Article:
Not exactly gliding off the tongue, ‘collective investment scheme’ is the umbrella term for all sorts of funds in which retail investors can pool small – or large – investment amounts together with other investors wanting to invest in the same thing. Collective investment schemes include:

  • exchange traded funds (ETFs)
  • unit trusts
  • real estate investment trusts (REITs)
  • retail hedge funds

They’re an almost invisible legal structure that’s needed to invest in funds like the Satrix ALSI40 ETF or the Allan Gray Balanced Fund. So, even if you’re following the blue route, if you’re using a tax wrapper of any of the more modern platforms mentioned here, you will end up in a collective investment scheme. The blue route and the red route merge into a collective investment scheme. ETFs and unit trusts are the most common, which is why I show only these two in the diagram.

ETF or unit trust?

This deserves a post on its own. For now, let’s just say that whether you want an actively or passively managed fund would be the main driver of this decision.

If you choose an active manager, you’ll need a unit trust. If you choose passive, you have the choice between an ETF and a unit trust.

A unit trust can be either passively or actively managed.

An ETF is almost always passive – it tracks an index (also called rules-based investing). It’s generally cheaper than a unit trust, but not always.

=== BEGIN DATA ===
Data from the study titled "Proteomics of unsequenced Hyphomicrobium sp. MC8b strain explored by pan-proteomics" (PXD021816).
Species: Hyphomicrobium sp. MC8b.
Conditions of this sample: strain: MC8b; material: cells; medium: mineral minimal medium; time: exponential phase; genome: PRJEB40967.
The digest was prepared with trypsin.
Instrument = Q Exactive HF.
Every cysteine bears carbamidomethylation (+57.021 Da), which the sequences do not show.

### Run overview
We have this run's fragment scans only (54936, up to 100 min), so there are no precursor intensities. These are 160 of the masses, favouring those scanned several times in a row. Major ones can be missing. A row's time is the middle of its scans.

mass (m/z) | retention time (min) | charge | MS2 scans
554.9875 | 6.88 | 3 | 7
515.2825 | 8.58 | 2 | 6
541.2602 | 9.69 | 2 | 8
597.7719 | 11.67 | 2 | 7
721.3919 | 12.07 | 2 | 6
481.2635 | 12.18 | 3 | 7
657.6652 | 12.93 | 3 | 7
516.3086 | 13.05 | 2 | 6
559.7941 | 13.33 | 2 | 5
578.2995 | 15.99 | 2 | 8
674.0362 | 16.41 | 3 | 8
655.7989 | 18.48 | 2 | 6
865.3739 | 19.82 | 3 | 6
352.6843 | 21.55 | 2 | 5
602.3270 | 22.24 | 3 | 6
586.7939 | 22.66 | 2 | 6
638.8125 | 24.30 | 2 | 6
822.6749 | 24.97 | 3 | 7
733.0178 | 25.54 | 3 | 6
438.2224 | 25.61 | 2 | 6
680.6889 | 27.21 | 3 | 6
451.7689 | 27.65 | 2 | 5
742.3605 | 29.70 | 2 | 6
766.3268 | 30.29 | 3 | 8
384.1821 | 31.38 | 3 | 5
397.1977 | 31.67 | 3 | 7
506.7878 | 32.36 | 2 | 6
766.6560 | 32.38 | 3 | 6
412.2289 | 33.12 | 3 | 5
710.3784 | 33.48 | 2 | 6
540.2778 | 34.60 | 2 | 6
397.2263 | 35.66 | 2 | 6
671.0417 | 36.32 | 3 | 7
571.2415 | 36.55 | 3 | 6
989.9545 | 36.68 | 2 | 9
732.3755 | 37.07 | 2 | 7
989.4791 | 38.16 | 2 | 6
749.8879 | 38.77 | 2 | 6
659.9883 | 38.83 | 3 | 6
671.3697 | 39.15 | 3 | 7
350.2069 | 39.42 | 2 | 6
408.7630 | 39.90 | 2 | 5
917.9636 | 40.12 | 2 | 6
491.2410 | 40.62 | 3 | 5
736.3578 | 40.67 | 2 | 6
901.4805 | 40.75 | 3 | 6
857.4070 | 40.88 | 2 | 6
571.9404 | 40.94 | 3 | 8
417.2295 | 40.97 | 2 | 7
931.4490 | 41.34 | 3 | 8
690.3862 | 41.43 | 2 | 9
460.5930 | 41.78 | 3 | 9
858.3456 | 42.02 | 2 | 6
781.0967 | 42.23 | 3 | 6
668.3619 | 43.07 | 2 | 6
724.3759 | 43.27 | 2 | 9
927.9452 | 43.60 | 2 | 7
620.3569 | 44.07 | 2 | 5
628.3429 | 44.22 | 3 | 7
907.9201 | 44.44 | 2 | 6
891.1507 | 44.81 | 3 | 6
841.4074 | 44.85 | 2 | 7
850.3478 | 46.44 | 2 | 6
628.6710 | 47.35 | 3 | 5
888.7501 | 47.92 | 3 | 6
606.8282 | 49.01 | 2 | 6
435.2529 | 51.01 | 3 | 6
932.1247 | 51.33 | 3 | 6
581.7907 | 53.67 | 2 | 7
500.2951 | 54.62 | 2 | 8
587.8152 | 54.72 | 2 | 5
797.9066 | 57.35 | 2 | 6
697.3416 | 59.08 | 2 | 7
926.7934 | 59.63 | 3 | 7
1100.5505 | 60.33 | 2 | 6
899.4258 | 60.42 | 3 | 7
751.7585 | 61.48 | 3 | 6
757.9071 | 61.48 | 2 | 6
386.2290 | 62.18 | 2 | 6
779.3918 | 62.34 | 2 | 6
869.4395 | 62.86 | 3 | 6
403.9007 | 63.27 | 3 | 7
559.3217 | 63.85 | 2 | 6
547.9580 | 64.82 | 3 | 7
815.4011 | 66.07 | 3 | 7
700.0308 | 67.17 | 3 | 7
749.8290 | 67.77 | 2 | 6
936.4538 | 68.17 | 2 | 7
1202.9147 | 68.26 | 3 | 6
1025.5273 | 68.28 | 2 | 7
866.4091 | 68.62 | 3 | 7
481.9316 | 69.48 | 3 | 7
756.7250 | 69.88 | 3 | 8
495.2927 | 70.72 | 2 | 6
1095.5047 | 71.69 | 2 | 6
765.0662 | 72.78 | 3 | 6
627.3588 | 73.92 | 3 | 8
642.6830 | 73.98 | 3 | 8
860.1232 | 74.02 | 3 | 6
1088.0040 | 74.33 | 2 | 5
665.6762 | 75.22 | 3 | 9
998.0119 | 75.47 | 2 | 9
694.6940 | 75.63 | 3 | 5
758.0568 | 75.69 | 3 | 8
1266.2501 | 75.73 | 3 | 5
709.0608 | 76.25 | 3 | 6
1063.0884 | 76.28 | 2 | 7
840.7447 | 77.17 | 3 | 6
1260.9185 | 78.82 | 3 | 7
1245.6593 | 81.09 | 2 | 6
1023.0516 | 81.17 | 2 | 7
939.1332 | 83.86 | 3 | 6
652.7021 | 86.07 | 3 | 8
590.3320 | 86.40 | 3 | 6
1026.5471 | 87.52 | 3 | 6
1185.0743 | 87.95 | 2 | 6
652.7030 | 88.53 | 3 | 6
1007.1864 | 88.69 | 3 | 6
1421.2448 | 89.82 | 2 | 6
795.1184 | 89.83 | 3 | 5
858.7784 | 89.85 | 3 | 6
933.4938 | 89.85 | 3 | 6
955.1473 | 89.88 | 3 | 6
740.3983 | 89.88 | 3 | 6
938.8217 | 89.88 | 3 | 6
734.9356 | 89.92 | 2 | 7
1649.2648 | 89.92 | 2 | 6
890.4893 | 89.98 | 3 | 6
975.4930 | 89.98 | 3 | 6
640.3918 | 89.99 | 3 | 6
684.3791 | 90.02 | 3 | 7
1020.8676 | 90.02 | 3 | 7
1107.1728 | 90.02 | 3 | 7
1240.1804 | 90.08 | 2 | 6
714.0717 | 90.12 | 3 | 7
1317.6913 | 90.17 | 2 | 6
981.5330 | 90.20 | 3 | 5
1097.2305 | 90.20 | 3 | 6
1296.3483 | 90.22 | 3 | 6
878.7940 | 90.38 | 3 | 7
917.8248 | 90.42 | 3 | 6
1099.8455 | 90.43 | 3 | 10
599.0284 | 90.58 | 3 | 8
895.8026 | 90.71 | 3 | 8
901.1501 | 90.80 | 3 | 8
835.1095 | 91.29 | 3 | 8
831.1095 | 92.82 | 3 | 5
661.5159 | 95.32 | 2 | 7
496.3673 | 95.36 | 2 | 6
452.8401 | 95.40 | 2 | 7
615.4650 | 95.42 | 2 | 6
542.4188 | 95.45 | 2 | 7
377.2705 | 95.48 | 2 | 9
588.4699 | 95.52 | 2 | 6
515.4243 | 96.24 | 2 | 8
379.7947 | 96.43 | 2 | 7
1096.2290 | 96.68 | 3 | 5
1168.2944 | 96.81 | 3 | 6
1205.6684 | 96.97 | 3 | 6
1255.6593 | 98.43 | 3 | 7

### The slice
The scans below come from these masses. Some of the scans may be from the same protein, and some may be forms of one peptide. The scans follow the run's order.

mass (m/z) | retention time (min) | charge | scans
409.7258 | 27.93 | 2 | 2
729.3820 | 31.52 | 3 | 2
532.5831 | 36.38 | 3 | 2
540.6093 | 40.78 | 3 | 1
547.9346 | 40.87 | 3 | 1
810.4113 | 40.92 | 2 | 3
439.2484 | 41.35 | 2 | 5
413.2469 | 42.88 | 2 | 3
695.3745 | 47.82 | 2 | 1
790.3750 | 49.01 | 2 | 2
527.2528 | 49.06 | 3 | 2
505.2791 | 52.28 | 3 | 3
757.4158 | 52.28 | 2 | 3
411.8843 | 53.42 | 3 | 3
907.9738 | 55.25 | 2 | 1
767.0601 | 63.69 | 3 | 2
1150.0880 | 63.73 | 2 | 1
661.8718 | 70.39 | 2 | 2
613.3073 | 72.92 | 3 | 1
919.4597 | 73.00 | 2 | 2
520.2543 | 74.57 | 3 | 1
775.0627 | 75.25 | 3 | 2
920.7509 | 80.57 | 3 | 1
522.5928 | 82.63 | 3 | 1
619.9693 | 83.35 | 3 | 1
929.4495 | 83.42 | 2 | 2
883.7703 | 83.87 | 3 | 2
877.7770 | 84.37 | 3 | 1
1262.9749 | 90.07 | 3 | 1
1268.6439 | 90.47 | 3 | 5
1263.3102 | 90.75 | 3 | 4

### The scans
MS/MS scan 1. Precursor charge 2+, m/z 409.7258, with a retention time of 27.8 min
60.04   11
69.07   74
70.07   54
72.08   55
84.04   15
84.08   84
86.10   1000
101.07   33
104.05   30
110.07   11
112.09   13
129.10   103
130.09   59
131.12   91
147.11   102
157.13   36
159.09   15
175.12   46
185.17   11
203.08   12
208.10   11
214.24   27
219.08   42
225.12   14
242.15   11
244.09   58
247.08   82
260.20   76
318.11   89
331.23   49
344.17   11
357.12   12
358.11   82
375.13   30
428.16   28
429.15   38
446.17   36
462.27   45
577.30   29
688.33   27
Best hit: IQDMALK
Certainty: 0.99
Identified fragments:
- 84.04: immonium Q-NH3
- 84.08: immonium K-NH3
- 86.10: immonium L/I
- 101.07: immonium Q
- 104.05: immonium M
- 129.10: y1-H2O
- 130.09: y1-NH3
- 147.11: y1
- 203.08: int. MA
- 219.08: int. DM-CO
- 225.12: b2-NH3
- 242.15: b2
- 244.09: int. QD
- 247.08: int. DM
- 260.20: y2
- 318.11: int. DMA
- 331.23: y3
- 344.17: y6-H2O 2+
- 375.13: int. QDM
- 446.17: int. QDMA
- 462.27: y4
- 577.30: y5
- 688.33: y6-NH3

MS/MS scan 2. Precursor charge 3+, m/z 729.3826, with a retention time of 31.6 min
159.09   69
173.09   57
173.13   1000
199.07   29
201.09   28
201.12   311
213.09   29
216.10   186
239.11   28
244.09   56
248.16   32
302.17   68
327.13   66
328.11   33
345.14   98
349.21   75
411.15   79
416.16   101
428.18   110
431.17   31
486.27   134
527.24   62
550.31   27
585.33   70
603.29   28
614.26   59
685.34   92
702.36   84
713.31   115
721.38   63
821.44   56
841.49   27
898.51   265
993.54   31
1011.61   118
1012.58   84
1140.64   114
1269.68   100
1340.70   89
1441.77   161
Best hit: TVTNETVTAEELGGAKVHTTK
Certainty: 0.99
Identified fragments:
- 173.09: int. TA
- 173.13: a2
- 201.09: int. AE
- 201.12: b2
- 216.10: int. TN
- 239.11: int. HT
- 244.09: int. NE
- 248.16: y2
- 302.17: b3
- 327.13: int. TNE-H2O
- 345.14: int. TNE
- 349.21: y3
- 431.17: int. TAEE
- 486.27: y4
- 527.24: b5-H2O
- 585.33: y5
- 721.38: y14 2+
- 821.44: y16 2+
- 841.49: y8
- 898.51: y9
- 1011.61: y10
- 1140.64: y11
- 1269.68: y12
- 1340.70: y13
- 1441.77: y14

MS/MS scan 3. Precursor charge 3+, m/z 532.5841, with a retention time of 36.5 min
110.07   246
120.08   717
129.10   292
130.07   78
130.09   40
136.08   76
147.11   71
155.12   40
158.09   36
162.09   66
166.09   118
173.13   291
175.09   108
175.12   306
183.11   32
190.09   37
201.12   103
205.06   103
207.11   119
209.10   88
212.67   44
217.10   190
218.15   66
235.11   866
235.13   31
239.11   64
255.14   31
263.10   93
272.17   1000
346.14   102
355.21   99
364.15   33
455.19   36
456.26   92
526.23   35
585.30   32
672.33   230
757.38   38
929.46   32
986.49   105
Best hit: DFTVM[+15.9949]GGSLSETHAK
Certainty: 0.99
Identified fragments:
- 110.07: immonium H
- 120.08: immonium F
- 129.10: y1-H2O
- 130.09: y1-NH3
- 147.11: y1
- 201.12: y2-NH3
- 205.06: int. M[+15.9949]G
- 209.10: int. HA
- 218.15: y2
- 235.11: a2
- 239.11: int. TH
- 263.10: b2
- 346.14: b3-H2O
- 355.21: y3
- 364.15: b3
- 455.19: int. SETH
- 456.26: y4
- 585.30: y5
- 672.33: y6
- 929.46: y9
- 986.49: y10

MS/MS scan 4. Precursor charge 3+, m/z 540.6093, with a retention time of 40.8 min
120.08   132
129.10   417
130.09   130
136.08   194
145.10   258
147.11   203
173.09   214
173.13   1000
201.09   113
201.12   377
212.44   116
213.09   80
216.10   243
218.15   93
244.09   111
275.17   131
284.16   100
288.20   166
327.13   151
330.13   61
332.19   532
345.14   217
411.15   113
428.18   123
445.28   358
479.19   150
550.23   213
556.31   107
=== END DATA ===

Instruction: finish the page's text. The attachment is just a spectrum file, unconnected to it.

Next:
Also check whether your current platform actually offers both ETFs and unit trusts. Glacier does for their retirement wrapper, but not for their TFSA. Allan Gray offers only unit trusts currently, and Easy Equities offers only ETFs. Depending on your choice between active and passive, and between ETF and unit trust, you may want to look at signing up with two platforms…

This is an excerpt from Go Freedom. See the full article here. Reposted with permission.

Related: Shares vs ETFs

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I’m Lizelle and I have no intention to retire from a working life. Only from my corporate life. I’ve been down many paths over the past 25 years: actuarial technician; investment performance analyst; product manager; hedge fund manager; client experience designer; finance forum owner; communication specialist; coffee stall owner; and Nia teacher (much fun). And I've been on a few sabbaticals, being a strong believer in proper breaks. I’ve been a salaried worker and a freelancer, and definitely prefer the latter. So, my next goal is to up-skill, cross-skill, invest in how I see my future self and save up some reserves, so I can return to the freedom of flexible work – for good. To me, financial freedom is a process; it's not an absolute destination.